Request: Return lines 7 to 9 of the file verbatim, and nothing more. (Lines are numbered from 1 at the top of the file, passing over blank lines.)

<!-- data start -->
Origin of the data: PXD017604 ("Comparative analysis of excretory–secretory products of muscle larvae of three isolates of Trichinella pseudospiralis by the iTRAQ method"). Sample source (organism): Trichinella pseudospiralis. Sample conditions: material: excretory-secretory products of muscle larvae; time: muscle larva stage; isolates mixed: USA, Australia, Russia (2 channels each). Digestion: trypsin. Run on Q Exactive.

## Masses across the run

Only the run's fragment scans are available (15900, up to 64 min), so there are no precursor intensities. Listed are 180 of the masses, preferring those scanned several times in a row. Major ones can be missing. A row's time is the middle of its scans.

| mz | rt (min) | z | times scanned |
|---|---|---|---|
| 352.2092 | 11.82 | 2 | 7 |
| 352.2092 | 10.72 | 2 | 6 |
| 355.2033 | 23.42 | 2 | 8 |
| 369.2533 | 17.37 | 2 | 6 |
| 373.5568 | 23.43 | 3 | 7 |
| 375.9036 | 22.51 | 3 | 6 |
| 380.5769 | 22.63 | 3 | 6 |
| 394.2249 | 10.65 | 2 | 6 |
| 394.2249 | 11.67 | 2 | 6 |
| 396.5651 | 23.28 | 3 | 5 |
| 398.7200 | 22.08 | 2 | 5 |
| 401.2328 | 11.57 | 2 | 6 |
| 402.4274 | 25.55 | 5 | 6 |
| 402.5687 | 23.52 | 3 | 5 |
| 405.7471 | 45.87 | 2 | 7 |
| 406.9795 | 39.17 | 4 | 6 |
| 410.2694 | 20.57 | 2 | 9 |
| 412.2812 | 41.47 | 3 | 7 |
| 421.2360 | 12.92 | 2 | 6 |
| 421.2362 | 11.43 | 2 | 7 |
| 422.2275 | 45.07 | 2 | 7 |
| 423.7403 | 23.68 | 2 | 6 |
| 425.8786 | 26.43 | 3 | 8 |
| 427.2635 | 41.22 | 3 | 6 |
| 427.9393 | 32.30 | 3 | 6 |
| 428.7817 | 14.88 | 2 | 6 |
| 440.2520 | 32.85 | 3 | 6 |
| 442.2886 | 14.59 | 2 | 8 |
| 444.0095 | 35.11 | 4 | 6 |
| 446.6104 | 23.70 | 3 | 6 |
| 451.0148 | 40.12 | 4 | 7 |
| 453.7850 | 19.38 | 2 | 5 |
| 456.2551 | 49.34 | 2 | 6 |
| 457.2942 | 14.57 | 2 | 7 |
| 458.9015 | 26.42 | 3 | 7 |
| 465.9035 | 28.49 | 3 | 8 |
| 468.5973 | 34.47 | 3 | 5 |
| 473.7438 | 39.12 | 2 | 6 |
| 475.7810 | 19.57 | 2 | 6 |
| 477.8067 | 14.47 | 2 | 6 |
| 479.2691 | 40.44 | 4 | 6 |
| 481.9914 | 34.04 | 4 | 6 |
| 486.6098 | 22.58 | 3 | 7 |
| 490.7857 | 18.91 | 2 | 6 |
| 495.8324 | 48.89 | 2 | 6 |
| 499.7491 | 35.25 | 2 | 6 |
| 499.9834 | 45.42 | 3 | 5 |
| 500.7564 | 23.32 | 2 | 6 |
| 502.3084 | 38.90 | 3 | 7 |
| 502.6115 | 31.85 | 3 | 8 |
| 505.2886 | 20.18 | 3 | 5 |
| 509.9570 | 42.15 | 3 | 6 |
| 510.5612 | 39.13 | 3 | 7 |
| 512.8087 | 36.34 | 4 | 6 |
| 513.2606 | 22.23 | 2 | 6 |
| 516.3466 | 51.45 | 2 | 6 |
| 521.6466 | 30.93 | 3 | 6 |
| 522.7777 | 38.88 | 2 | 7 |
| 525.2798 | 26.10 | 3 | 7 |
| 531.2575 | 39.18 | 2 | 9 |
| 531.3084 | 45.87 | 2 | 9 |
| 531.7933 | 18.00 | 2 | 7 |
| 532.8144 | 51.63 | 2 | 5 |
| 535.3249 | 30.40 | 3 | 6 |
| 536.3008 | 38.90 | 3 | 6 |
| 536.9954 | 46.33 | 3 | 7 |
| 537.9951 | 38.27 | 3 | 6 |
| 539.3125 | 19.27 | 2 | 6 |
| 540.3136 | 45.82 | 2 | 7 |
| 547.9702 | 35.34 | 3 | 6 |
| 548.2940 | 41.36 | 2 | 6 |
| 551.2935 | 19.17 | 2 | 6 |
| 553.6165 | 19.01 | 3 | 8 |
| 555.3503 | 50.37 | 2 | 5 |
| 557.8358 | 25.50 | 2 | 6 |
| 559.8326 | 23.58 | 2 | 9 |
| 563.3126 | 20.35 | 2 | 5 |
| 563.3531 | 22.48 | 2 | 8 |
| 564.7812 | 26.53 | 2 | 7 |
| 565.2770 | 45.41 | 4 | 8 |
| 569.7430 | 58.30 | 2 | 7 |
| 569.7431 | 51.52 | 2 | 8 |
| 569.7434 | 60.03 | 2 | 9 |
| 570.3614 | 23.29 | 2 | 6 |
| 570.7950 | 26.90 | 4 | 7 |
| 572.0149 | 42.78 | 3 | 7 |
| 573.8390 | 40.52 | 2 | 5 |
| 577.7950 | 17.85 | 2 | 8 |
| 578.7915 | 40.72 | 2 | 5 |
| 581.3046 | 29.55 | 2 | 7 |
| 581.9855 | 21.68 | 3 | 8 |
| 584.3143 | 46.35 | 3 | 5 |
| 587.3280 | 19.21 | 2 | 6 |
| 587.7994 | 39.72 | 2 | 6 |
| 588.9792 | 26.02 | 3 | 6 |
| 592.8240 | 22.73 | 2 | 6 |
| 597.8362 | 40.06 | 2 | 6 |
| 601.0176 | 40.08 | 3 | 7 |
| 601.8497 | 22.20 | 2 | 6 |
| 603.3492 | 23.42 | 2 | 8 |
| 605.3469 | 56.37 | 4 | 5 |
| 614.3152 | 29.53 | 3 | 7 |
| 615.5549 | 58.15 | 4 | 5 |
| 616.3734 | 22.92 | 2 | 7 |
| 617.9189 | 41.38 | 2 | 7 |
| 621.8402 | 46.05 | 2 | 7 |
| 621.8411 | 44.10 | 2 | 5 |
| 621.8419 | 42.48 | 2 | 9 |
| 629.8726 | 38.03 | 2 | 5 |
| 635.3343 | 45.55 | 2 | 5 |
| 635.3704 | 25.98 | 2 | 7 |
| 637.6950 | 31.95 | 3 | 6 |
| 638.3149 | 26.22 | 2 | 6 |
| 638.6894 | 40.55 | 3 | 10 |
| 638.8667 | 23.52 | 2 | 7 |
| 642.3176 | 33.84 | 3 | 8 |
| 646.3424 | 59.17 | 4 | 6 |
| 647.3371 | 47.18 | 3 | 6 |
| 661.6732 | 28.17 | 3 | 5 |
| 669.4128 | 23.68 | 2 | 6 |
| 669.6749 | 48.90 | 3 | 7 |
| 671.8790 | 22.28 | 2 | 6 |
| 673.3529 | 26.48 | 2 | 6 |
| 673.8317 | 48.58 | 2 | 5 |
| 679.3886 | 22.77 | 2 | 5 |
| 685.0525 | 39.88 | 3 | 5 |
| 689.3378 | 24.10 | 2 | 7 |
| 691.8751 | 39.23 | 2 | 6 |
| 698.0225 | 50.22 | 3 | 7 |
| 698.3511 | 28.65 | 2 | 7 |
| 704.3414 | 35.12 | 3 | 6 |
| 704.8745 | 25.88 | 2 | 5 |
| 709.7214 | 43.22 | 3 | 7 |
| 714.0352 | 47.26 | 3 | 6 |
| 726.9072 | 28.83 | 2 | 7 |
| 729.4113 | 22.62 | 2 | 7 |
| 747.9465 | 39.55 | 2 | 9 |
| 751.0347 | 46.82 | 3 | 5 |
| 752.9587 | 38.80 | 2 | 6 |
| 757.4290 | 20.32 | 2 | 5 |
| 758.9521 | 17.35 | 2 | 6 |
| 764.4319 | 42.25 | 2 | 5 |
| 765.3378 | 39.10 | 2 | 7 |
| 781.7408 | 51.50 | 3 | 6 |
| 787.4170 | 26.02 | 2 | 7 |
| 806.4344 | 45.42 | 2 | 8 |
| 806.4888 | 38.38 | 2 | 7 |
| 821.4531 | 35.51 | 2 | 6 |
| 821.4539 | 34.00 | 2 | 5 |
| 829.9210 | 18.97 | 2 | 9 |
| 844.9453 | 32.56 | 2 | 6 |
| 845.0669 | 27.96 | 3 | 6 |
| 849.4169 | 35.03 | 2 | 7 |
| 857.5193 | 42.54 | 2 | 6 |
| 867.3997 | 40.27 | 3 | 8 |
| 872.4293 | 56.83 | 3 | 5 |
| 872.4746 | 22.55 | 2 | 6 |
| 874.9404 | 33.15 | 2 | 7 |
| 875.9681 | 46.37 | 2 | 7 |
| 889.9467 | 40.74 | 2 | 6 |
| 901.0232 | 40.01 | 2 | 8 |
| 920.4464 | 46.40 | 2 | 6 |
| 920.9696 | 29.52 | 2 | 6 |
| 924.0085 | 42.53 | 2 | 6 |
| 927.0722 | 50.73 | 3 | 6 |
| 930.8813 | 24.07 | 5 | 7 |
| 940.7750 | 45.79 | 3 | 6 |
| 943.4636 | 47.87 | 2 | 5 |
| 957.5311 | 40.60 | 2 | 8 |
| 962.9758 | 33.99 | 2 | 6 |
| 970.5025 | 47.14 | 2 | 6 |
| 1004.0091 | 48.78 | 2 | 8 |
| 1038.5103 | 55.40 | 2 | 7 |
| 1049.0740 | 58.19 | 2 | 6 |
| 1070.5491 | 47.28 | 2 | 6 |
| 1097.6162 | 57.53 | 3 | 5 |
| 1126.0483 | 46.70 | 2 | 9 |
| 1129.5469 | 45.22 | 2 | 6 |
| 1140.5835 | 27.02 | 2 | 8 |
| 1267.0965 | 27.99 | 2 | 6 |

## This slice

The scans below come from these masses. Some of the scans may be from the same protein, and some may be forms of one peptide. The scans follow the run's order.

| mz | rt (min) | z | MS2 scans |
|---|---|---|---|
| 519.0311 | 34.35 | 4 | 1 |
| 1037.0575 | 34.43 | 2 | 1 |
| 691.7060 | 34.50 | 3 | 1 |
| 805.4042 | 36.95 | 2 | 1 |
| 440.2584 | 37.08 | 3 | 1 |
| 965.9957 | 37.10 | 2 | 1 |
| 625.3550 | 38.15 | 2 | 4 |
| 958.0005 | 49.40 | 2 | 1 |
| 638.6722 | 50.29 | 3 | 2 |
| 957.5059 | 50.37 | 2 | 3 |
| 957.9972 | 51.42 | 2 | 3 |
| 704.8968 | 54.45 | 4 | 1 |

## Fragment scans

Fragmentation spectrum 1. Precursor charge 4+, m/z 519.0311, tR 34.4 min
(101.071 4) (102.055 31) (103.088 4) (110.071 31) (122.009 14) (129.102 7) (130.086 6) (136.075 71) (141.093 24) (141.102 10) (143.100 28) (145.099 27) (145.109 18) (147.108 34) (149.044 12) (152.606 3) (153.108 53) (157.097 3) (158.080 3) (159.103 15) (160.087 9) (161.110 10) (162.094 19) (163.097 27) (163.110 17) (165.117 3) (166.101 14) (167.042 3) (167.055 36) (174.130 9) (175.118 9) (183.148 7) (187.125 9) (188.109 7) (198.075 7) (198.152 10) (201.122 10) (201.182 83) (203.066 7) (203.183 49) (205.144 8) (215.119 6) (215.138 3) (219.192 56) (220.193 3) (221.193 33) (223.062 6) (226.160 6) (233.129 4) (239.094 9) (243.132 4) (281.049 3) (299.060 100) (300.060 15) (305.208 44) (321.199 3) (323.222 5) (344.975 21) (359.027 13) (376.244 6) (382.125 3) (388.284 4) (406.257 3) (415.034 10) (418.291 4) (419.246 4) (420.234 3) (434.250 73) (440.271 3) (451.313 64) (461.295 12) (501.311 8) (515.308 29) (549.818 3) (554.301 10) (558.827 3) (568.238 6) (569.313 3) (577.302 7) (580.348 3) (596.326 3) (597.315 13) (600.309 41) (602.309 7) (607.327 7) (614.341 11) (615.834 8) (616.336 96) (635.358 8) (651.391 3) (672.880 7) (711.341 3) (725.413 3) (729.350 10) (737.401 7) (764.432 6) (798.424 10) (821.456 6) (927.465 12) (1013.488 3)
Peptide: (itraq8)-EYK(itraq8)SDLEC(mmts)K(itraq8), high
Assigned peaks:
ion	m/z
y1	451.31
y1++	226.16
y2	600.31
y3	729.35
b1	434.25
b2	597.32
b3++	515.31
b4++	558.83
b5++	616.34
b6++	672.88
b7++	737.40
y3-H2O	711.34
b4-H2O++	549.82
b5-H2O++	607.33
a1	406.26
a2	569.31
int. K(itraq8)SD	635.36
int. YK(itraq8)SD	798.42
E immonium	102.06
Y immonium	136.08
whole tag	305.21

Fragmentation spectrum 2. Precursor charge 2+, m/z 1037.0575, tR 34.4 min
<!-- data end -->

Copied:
| 352.2092 | 10.72 | 2 | 6 |
| 355.2033 | 23.42 | 2 | 8 |
| 369.2533 | 17.37 | 2 | 6 |